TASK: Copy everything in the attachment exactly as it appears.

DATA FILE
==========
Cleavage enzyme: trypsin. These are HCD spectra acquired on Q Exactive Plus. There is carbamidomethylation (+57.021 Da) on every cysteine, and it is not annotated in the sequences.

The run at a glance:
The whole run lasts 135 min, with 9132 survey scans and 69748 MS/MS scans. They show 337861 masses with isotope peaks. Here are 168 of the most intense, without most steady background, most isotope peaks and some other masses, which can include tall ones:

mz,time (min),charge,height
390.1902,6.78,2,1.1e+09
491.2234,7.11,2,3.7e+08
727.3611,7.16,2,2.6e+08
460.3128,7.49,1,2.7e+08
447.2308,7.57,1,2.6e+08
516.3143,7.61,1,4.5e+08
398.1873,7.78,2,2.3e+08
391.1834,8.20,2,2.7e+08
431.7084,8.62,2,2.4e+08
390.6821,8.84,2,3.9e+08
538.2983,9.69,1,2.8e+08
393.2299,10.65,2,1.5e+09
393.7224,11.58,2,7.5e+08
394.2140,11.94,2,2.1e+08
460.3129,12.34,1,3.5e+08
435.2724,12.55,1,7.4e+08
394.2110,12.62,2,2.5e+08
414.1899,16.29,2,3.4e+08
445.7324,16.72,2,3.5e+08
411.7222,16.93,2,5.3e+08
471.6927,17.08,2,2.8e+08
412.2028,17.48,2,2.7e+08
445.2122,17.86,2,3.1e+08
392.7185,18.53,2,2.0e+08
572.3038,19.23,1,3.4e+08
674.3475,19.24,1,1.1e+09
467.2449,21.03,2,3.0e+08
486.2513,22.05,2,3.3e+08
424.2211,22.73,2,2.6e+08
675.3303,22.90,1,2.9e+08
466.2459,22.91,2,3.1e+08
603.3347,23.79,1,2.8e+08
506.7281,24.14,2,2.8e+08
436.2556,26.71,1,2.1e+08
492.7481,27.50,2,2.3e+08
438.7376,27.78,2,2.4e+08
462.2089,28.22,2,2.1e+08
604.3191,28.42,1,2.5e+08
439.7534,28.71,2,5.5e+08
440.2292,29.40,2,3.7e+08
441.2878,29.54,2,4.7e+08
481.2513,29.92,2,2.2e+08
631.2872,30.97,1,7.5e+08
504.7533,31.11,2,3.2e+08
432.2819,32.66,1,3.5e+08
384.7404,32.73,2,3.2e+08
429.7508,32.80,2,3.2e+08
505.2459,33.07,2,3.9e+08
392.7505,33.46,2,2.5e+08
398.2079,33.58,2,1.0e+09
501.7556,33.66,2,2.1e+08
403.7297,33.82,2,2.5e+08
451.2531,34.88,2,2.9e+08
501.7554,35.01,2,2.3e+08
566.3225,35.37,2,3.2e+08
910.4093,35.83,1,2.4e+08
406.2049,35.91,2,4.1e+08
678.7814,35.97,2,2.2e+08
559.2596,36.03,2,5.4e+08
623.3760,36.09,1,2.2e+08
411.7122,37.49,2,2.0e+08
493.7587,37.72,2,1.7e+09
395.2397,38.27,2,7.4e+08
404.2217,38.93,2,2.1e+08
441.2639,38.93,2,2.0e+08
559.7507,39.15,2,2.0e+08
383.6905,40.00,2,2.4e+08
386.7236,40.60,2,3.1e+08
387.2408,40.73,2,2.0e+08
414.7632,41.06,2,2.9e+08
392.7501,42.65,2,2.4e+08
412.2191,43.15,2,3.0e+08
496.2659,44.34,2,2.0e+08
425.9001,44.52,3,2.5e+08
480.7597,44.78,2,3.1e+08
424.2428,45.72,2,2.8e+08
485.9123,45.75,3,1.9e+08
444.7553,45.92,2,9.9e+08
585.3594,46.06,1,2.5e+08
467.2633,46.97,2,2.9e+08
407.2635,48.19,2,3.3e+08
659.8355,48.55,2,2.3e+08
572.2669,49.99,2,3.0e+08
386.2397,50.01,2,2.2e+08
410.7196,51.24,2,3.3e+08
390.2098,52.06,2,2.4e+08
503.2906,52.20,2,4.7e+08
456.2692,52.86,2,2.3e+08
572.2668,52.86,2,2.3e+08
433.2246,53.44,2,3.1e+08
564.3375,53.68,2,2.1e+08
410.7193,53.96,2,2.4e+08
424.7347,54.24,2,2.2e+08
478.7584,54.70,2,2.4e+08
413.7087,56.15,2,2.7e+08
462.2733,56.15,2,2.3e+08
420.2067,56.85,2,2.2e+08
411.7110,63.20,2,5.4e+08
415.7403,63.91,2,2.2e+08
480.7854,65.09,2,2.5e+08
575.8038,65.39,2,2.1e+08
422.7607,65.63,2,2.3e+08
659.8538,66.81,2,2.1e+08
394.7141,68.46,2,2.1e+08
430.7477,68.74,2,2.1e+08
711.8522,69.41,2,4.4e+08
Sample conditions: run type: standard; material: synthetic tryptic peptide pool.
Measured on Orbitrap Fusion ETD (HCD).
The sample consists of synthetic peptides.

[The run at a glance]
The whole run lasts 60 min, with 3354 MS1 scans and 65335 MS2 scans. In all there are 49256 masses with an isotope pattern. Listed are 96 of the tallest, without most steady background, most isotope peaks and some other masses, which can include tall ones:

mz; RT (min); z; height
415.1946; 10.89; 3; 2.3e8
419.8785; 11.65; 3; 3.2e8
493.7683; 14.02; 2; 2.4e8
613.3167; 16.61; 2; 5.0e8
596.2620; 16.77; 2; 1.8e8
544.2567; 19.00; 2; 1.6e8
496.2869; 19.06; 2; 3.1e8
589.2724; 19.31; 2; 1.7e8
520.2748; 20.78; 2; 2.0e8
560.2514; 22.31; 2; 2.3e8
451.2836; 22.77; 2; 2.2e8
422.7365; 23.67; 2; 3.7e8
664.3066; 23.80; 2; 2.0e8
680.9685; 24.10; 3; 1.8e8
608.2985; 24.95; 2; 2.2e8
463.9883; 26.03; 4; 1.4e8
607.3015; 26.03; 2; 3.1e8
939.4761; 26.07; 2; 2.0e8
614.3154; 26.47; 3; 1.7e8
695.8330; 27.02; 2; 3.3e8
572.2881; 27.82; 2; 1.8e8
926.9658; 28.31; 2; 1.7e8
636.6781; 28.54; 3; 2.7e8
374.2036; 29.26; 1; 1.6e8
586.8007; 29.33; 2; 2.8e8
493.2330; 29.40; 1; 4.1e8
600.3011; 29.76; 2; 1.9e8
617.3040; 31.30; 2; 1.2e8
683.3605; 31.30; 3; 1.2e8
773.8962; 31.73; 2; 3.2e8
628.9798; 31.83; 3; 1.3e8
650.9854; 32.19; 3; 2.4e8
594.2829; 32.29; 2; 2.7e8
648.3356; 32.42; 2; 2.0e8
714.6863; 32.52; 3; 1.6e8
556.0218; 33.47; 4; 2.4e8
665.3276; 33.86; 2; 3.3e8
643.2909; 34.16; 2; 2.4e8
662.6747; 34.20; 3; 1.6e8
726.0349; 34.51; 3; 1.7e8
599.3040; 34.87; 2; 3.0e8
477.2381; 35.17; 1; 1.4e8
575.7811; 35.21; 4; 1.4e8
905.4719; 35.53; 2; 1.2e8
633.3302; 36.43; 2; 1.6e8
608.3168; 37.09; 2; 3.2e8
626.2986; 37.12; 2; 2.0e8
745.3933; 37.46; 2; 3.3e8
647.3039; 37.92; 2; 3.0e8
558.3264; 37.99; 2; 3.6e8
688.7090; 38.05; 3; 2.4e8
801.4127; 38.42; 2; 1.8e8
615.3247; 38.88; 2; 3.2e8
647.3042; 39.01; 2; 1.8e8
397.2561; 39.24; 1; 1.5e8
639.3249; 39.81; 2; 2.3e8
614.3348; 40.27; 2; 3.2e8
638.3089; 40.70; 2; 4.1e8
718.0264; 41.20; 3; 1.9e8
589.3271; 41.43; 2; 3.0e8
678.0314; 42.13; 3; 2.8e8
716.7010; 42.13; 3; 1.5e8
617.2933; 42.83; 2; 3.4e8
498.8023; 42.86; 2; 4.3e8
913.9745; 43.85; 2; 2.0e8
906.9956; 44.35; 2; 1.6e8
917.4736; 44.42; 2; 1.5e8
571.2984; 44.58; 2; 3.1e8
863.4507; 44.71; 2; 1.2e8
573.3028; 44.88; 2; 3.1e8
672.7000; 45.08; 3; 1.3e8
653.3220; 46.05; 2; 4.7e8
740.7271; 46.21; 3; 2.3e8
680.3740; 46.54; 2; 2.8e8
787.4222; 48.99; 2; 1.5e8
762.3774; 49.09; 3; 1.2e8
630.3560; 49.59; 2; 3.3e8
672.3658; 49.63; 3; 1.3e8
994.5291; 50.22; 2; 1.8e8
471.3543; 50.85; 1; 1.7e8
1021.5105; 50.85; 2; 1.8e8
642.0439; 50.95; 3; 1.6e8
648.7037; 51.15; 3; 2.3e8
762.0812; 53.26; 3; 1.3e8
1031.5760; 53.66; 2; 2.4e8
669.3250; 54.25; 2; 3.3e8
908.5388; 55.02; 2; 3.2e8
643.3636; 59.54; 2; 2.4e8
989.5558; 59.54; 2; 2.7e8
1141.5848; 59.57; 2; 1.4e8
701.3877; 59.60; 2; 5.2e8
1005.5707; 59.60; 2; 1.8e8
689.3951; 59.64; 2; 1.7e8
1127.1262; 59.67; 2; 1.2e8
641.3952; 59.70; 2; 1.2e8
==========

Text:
Cleavage enzyme: trypsin. These are HCD spectra acquired on Q Exactive Plus. There is carbamidomethylation (+57.021 Da) on every cysteine, and it is not annotated in the sequences.

The run at a glance:
The whole run lasts 135 min, with 9132 survey scans and 69748 MS/MS scans. They show 337861 masses with isotope peaks. Here are 168 of the most intense, without most steady background, most isotope peaks and some other masses, which can include tall ones:

mz,time (min),charge,height
390.1902,6.78,2,1.1e+09
491.2234,7.11,2,3.7e+08
727.3611,7.16,2,2.6e+08
460.3128,7.49,1,2.7e+08
447.2308,7.57,1,2.6e+08
516.3143,7.61,1,4.5e+08
398.1873,7.78,2,2.3e+08
391.1834,8.20,2,2.7e+08
431.7084,8.62,2,2.4e+08
390.6821,8.84,2,3.9e+08
538.2983,9.69,1,2.8e+08
393.2299,10.65,2,1.5e+09
393.7224,11.58,2,7.5e+08
394.2140,11.94,2,2.1e+08
460.3129,12.34,1,3.5e+08
435.2724,12.55,1,7.4e+08
394.2110,12.62,2,2.5e+08
414.1899,16.29,2,3.4e+08
445.7324,16.72,2,3.5e+08
411.7222,16.93,2,5.3e+08
471.6927,17.08,2,2.8e+08
412.2028,17.48,2,2.7e+08
445.2122,17.86,2,3.1e+08
392.7185,18.53,2,2.0e+08
572.3038,19.23,1,3.4e+08
674.3475,19.24,1,1.1e+09
467.2449,21.03,2,3.0e+08
486.2513,22.05,2,3.3e+08
424.2211,22.73,2,2.6e+08
675.3303,22.90,1,2.9e+08
466.2459,22.91,2,3.1e+08
603.3347,23.79,1,2.8e+08
506.7281,24.14,2,2.8e+08
436.2556,26.71,1,2.1e+08
492.7481,27.50,2,2.3e+08
438.7376,27.78,2,2.4e+08
462.2089,28.22,2,2.1e+08
604.3191,28.42,1,2.5e+08
439.7534,28.71,2,5.5e+08
440.2292,29.40,2,3.7e+08
441.2878,29.54,2,4.7e+08
481.2513,29.92,2,2.2e+08
631.2872,30.97,1,7.5e+08
504.7533,31.11,2,3.2e+08
432.2819,32.66,1,3.5e+08
384.7404,32.73,2,3.2e+08
429.7508,32.80,2,3.2e+08
505.2459,33.07,2,3.9e+08
392.7505,33.46,2,2.5e+08
398.2079,33.58,2,1.0e+09
501.7556,33.66,2,2.1e+08
403.7297,33.82,2,2.5e+08
451.2531,34.88,2,2.9e+08
501.7554,35.01,2,2.3e+08
566.3225,35.37,2,3.2e+08
910.4093,35.83,1,2.4e+08
406.2049,35.91,2,4.1e+08
678.7814,35.97,2,2.2e+08
559.2596,36.03,2,5.4e+08
623.3760,36.09,1,2.2e+08
411.7122,37.49,2,2.0e+08
493.7587,37.72,2,1.7e+09
395.2397,38.27,2,7.4e+08
404.2217,38.93,2,2.1e+08
441.2639,38.93,2,2.0e+08
559.7507,39.15,2,2.0e+08
383.6905,40.00,2,2.4e+08
386.7236,40.60,2,3.1e+08
387.2408,40.73,2,2.0e+08
414.7632,41.06,2,2.9e+08
392.7501,42.65,2,2.4e+08
412.2191,43.15,2,3.0e+08
496.2659,44.34,2,2.0e+08
425.9001,44.52,3,2.5e+08
480.7597,44.78,2,3.1e+08
424.2428,45.72,2,2.8e+08
485.9123,45.75,3,1.9e+08
444.7553,45.92,2,9.9e+08
585.3594,46.06,1,2.5e+08
467.2633,46.97,2,2.9e+08
407.2635,48.19,2,3.3e+08
659.8355,48.55,2,2.3e+08
572.2669,49.99,2,3.0e+08
386.2397,50.01,2,2.2e+08
410.7196,51.24,2,3.3e+08
390.2098,52.06,2,2.4e+08
503.2906,52.20,2,4.7e+08
456.2692,52.86,2,2.3e+08
572.2668,52.86,2,2.3e+08
433.2246,53.44,2,3.1e+08
564.3375,53.68,2,2.1e+08
410.7193,53.96,2,2.4e+08
424.7347,54.24,2,2.2e+08
478.7584,54.70,2,2.4e+08
413.7087,56.15,2,2.7e+08
462.2733,56.15,2,2.3e+08
420.2067,56.85,2,2.2e+08
411.7110,63.20,2,5.4e+08
415.7403,63.91,2,2.2e+08
480.7854,65.09,2,2.5e+08
575.8038,65.39,2,2.1e+08
422.7607,65.63,2,2.3e+08
659.8538,66.81,2,2.1e+08
394.7141,68.46,2,2.1e+08
430.7477,68.74,2,2.1e+08
711.8522,69.41,2,4.4e+08
Sample conditions: run type: standard; material: synthetic tryptic peptide pool.
Measured on Orbitrap Fusion ETD (HCD).
The sample consists of synthetic peptides.

[The run at a glance]
The whole run lasts 60 min, with 3354 MS1 scans and 65335 MS2 scans. In all there are 49256 masses with an isotope pattern. Listed are 96 of the tallest, without most steady background, most isotope peaks and some other masses, which can include tall ones:

mz; RT (min); z; height
415.1946; 10.89; 3; 2.3e8
419.8785; 11.65; 3; 3.2e8
493.7683; 14.02; 2; 2.4e8
613.3167; 16.61; 2; 5.0e8
596.2620; 16.77; 2; 1.8e8
544.2567; 19.00; 2; 1.6e8
496.2869; 19.06; 2; 3.1e8
589.2724; 19.31; 2; 1.7e8
520.2748; 20.78; 2; 2.0e8
560.2514; 22.31; 2; 2.3e8
451.2836; 22.77; 2; 2.2e8
422.7365; 23.67; 2; 3.7e8
664.3066; 23.80; 2; 2.0e8
680.9685; 24.10; 3; 1.8e8
608.2985; 24.95; 2; 2.2e8
463.9883; 26.03; 4; 1.4e8
607.3015; 26.03; 2; 3.1e8
939.4761; 26.07; 2; 2.0e8
614.3154; 26.47; 3; 1.7e8
695.8330; 27.02; 2; 3.3e8
572.2881; 27.82; 2; 1.8e8
926.9658; 28.31; 2; 1.7e8
636.6781; 28.54; 3; 2.7e8
374.2036; 29.26; 1; 1.6e8
586.8007; 29.33; 2; 2.8e8
493.2330; 29.40; 1; 4.1e8
600.3011; 29.76; 2; 1.9e8
617.3040; 31.30; 2; 1.2e8
683.3605; 31.30; 3; 1.2e8
773.8962; 31.73; 2; 3.2e8
628.9798; 31.83; 3; 1.3e8
650.9854; 32.19; 3; 2.4e8
594.2829; 32.29; 2; 2.7e8
648.3356; 32.42; 2; 2.0e8
714.6863; 32.52; 3; 1.6e8
556.0218; 33.47; 4; 2.4e8
665.3276; 33.86; 2; 3.3e8
643.2909; 34.16; 2; 2.4e8
662.6747; 34.20; 3; 1.6e8
726.0349; 34.51; 3; 1.7e8
599.3040; 34.87; 2; 3.0e8
477.2381; 35.17; 1; 1.4e8
575.7811; 35.21; 4; 1.4e8
905.4719; 35.53; 2; 1.2e8
633.3302; 36.43; 2; 1.6e8
608.3168; 37.09; 2; 3.2e8
626.2986; 37.12; 2; 2.0e8
745.3933; 37.46; 2; 3.3e8
647.3039; 37.92; 2; 3.0e8
558.3264; 37.99; 2; 3.6e8
688.7090; 38.05; 3; 2.4e8
801.4127; 38.42; 2; 1.8e8
615.3247; 38.88; 2; 3.2e8
647.3042; 39.01; 2; 1.8e8
397.2561; 39.24; 1; 1.5e8
639.3249; 39.81; 2; 2.3e8
614.3348; 40.27; 2; 3.2e8
638.3089; 40.70; 2; 4.1e8
718.0264; 41.20; 3; 1.9e8
589.3271; 41.43; 2; 3.0e8
678.0314; 42.13; 3; 2.8e8
716.7010; 42.13; 3; 1.5e8
617.2933; 42.83; 2; 3.4e8
498.8023; 42.86; 2; 4.3e8
913.9745; 43.85; 2; 2.0e8
906.9956; 44.35; 2; 1.6e8
917.4736; 44.42; 2; 1.5e8
571.2984; 44.58; 2; 3.1e8
863.4507; 44.71; 2; 1.2e8
573.3028; 44.88; 2; 3.1e8
672.7000; 45.08; 3; 1.3e8
653.3220; 46.05; 2; 4.7e8
740.7271; 46.21; 3; 2.3e8
680.3740; 46.54; 2; 2.8e8
787.4222; 48.99; 2; 1.5e8
762.3774; 49.09; 3; 1.2e8
630.3560; 49.59; 2; 3.3e8
672.3658; 49.63; 3; 1.3e8
994.5291; 50.22; 2; 1.8e8
471.3543; 50.85; 1; 1.7e8
1021.5105; 50.85; 2; 1.8e8
642.0439; 50.95; 3; 1.6e8
648.7037; 51.15; 3; 2.3e8
762.0812; 53.26; 3; 1.3e8
1031.5760; 53.66; 2; 2.4e8
669.3250; 54.25; 2; 3.3e8
908.5388; 55.02; 2; 3.2e8
643.3636; 59.54; 2; 2.4e8
989.5558; 59.54; 2; 2.7e8
1141.5848; 59.57; 2; 1.4e8
701.3877; 59.60; 2; 5.2e8
1005.5707; 59.60; 2; 1.8e8
689.3951; 59.64; 2; 1.7e8
1127.1262; 59.67; 2; 1.2e8
641.3952; 59.70; 2; 1.2e8